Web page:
Mischief. For most of their infant/baby life I believe my children can do no wrong, and certainly will never sin. And as they approach the 1 year mark their little personalities emerge. This is great fun but also a little alarming. Esme is beginning this process...the process of realizing she has an opinion on her world and starting to express that opinion. Toys that she is sick of? Thrown on the floor. Mommy tells her "no"? Drama ensues. Our "I will eat anything girl"? Now throws the unwanted food across the table if given the chance to lay her hands on it. But ulitmately this is part of the deal and a healthy part of it. The possible implications if she never began to interact with her world for good or bad might indicate any number of brain development issues. So thank you God for a healthy developing baby girl. Even if that development is frightening sometimes.

Monday, December 20, 2010

Peace Project Countdown- 5

Only five days till Christmas! And what simple daily comfort am I rejoicing in today? The toilet. A flushing toilet.

I am going to let you in on a secret. I very often find myself day dreaming about how convenient the world would be if you could go to the bathroom where ever and whenever you like. Every time I come back from camping or backpacking I find myself inconvenienced by having to wait for a bathroom and not being able to use the nearest tree.

But the difference between some remote area and lets say, the middle of Fort Collins is significant. Imagine a city of people living in rather close proximity, without plumbing? Not to hard to imagine... I've been there. It is called India. And anyone who has been to a third world country can relate.

So here's to the flushing toilet- both of them that reside in my house. And here is to the (hopefully) rapidly approaching moment when my son decides to use them.

Saturday, December 18, 2010

Peace Project Countdown- 6

My Christopher. Anibel Rayne. Abishai Valor. Esme Patricia. My family. They are at once the single greatest thing I am thankful for and the thing I most often take for granted...

Peace Project Countdown- 7

That nature of things. Have you ever been in a big city? Like LA or Paris or Rome? My time in each of those cities I hold dear to my heart, but while I was there I was struck by one thing over and over: nature felt inaccessible and distant. It brought a strange sort of longing to my soul. So much so that when in Paris, I declared to my traveling buddies that we were going to catch the next train to Switzerland- strike or no stike.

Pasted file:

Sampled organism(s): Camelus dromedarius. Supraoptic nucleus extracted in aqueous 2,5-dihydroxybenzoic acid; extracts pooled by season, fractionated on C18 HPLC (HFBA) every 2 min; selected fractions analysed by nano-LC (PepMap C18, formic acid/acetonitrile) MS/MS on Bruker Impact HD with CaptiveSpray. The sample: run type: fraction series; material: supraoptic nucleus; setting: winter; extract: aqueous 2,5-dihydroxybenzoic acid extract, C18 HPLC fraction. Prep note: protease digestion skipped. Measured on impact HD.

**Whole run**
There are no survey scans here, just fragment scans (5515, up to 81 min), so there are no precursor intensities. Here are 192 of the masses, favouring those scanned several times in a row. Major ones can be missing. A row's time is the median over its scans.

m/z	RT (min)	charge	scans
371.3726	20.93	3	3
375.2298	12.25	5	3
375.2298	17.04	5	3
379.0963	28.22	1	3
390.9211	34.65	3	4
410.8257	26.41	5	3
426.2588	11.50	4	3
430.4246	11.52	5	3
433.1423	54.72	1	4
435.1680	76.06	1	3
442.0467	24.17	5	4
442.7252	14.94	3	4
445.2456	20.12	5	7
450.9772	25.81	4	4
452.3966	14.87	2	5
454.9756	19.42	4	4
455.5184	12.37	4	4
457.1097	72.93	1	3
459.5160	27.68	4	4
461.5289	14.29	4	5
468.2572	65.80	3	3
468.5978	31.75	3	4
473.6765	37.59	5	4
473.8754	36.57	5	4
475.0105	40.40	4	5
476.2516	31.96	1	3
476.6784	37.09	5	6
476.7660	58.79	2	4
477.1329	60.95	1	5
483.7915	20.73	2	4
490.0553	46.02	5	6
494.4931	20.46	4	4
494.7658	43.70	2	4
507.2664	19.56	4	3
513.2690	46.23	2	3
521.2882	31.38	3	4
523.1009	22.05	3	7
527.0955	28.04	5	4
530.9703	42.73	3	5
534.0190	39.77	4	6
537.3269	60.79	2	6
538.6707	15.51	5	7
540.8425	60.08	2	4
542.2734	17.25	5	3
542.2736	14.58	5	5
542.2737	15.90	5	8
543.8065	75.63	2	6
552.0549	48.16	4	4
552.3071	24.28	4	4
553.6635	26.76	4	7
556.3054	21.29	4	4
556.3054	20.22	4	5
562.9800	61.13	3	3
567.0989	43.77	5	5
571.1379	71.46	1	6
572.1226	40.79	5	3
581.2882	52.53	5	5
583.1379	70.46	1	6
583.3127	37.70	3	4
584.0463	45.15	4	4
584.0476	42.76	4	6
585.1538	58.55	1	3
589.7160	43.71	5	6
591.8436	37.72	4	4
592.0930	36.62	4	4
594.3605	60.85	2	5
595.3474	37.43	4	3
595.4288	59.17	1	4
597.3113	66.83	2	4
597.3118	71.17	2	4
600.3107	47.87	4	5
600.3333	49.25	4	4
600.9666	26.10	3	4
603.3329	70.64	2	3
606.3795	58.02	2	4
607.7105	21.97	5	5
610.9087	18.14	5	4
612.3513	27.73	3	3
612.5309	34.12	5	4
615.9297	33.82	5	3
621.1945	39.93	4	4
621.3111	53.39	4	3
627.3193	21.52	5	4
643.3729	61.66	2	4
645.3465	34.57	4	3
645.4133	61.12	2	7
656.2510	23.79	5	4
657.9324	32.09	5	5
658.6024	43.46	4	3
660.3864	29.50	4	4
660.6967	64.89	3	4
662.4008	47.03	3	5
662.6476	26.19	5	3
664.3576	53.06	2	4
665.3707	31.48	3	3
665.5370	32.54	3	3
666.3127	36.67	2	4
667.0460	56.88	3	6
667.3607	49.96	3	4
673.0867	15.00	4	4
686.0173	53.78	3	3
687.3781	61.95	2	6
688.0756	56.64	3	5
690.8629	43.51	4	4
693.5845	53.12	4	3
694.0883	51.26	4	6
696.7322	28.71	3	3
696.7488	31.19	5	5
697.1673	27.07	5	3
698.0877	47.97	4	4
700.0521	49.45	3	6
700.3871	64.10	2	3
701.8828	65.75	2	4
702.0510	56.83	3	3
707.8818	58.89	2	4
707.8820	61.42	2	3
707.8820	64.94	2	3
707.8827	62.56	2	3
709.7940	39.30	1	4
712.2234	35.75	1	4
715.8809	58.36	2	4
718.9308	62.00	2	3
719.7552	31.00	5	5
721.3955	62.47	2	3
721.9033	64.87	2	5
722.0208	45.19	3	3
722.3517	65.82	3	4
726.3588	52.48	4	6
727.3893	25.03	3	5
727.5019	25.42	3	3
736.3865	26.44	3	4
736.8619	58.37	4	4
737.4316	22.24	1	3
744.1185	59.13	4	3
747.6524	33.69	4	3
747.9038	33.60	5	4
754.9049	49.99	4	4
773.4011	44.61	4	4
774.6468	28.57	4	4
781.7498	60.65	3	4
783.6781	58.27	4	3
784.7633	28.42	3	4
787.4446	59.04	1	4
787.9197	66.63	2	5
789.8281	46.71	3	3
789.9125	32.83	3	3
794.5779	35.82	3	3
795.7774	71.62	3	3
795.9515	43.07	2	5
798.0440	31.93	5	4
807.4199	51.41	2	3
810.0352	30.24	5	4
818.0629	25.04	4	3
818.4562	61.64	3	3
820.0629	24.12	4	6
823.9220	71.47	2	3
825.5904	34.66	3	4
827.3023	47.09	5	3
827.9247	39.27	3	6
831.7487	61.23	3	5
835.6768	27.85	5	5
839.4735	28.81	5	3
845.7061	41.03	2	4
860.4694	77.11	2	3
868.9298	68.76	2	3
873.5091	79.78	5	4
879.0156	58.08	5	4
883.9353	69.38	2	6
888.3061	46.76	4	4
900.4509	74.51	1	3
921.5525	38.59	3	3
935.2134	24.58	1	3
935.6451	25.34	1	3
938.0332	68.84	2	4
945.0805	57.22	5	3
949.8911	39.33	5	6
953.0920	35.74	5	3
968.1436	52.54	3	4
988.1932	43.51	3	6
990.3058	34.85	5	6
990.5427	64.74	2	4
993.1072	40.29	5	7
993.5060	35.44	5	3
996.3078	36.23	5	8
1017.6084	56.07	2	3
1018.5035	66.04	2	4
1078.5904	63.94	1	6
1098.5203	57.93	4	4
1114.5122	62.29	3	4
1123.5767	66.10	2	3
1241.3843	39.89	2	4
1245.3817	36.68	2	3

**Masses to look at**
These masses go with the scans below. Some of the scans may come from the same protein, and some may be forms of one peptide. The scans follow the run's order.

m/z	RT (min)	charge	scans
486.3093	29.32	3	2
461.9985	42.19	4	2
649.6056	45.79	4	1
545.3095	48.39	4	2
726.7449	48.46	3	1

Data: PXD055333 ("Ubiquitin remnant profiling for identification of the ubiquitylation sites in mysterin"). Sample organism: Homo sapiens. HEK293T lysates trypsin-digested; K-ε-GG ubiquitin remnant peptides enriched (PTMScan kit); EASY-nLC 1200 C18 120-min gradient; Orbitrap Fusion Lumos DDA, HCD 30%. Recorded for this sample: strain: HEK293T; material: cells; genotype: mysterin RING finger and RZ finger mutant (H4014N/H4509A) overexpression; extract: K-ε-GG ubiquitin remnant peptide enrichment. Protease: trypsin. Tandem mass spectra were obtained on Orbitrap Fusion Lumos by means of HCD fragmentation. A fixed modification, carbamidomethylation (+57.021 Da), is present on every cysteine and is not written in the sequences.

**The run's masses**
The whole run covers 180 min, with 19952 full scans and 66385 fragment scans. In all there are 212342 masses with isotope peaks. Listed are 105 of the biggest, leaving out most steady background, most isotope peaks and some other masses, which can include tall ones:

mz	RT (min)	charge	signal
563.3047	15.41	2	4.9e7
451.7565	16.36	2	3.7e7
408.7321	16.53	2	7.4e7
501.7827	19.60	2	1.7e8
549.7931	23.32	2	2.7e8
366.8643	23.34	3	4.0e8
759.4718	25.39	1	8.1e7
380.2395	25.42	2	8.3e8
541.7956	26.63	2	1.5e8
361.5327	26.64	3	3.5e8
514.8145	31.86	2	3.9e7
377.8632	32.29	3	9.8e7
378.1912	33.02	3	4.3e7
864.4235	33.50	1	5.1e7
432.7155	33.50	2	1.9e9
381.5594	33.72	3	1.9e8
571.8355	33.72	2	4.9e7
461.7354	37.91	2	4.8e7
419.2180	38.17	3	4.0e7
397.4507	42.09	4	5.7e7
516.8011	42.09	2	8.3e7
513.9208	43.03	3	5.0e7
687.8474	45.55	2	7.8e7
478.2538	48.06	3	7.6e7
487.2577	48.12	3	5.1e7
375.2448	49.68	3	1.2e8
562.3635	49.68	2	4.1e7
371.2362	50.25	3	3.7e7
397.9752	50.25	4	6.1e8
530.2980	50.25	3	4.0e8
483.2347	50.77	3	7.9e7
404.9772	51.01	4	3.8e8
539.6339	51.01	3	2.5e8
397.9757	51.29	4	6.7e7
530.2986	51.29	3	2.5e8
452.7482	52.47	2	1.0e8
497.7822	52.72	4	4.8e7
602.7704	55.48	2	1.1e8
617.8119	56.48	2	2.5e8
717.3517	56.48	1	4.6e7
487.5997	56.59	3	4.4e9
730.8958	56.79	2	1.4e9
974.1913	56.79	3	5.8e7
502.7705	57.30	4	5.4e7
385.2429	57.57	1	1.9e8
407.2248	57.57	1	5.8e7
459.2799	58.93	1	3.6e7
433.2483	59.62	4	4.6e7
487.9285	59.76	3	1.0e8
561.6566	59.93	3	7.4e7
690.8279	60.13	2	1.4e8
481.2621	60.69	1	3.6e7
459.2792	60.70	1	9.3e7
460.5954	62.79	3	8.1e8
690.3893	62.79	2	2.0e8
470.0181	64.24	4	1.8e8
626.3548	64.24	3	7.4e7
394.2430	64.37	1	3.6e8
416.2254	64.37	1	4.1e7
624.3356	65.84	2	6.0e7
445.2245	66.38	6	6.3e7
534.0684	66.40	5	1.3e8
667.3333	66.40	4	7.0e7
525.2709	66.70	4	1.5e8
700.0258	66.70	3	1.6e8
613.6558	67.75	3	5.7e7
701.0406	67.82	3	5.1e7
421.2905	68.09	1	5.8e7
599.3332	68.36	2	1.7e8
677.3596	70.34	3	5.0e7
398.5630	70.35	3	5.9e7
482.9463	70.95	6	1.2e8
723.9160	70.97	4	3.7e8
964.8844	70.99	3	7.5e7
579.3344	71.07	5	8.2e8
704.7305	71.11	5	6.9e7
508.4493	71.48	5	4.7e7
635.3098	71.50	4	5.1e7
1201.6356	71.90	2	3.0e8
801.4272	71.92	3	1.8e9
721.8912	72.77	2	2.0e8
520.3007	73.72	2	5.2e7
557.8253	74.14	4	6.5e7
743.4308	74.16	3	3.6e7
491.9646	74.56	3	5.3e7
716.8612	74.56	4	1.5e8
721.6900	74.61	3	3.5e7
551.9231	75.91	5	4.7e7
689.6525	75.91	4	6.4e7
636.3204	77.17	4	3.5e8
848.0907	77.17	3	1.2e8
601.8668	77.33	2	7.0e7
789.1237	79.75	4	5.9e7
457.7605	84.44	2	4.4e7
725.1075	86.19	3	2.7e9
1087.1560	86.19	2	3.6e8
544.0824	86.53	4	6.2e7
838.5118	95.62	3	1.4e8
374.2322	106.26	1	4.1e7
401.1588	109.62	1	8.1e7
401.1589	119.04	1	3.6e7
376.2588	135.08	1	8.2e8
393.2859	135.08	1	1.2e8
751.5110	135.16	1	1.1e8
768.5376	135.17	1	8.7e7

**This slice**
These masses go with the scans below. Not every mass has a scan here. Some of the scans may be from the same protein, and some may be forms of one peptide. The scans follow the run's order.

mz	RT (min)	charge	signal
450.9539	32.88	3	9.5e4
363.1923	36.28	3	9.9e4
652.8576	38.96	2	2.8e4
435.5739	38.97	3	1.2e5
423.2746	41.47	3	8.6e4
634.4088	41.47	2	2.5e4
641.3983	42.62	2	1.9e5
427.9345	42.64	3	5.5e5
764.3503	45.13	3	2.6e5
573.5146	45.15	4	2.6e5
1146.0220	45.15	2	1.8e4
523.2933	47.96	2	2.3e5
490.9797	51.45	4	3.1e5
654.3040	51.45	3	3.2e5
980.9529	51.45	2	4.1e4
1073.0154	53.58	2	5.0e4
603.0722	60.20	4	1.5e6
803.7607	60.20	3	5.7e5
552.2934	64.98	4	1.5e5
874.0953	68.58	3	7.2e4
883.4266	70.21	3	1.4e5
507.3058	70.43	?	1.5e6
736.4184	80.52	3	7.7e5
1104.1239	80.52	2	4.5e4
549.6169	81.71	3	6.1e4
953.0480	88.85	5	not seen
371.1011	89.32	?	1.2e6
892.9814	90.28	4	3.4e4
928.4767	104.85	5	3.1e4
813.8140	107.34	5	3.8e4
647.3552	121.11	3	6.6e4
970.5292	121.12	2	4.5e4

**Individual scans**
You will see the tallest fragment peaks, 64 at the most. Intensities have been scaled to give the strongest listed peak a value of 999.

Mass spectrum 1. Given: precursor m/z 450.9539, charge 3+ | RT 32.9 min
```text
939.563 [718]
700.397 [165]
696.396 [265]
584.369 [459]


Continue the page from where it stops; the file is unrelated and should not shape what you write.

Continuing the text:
There is a simplicity, peacefulness, beauty found in nature that cannot be manufactured by humans. What amazed me today was the beauty contained in a landscape that was dead. Dead for the winter that is.

Today I recognize that my proximity to wide open spaces is a blessing, and not something I can expect to have through out my life. I drive by these Colorado foothills everyday and ignore them. I can see at least one fourteener out my window and rarely do I stand in awe. Help me God, not to miss the beauty around me, simply because it is usual.

Friday, December 17, 2010

Peace Project Countdown- 8

Unanswered prayer. Need I say more? One of the great challenges of my daily walk with God is many of the prayers I have or am praying that I have yet to see answers too... And I don't have all the answers. Often I think Christians are afraid of prayer and all the unanswered questions regarding it. We hate to look into the void and not understand. We are quick to compartmentalize it into catagories: "oh you must not have prayed in God's will," or "you didn't pray long enough," or "your motives must have been wrong." But most the time I think God just wants us to sit in the uncertainly, recognizing the lack in our own ability to discern or understand... and then to praise him in the midst of it.
I have a love hate relationship with the following verse. But I read it this morning and am thankful for it.
"Though the fig tree does not bud and there are no grapes on the vines, though the olive crop fails and the fields produce no food, though there are no sheep in the pen and no cattle in the stalls, yet I will rejoice in the Lord, I will be joyful in God my Savior." Habakkuk 3:17-18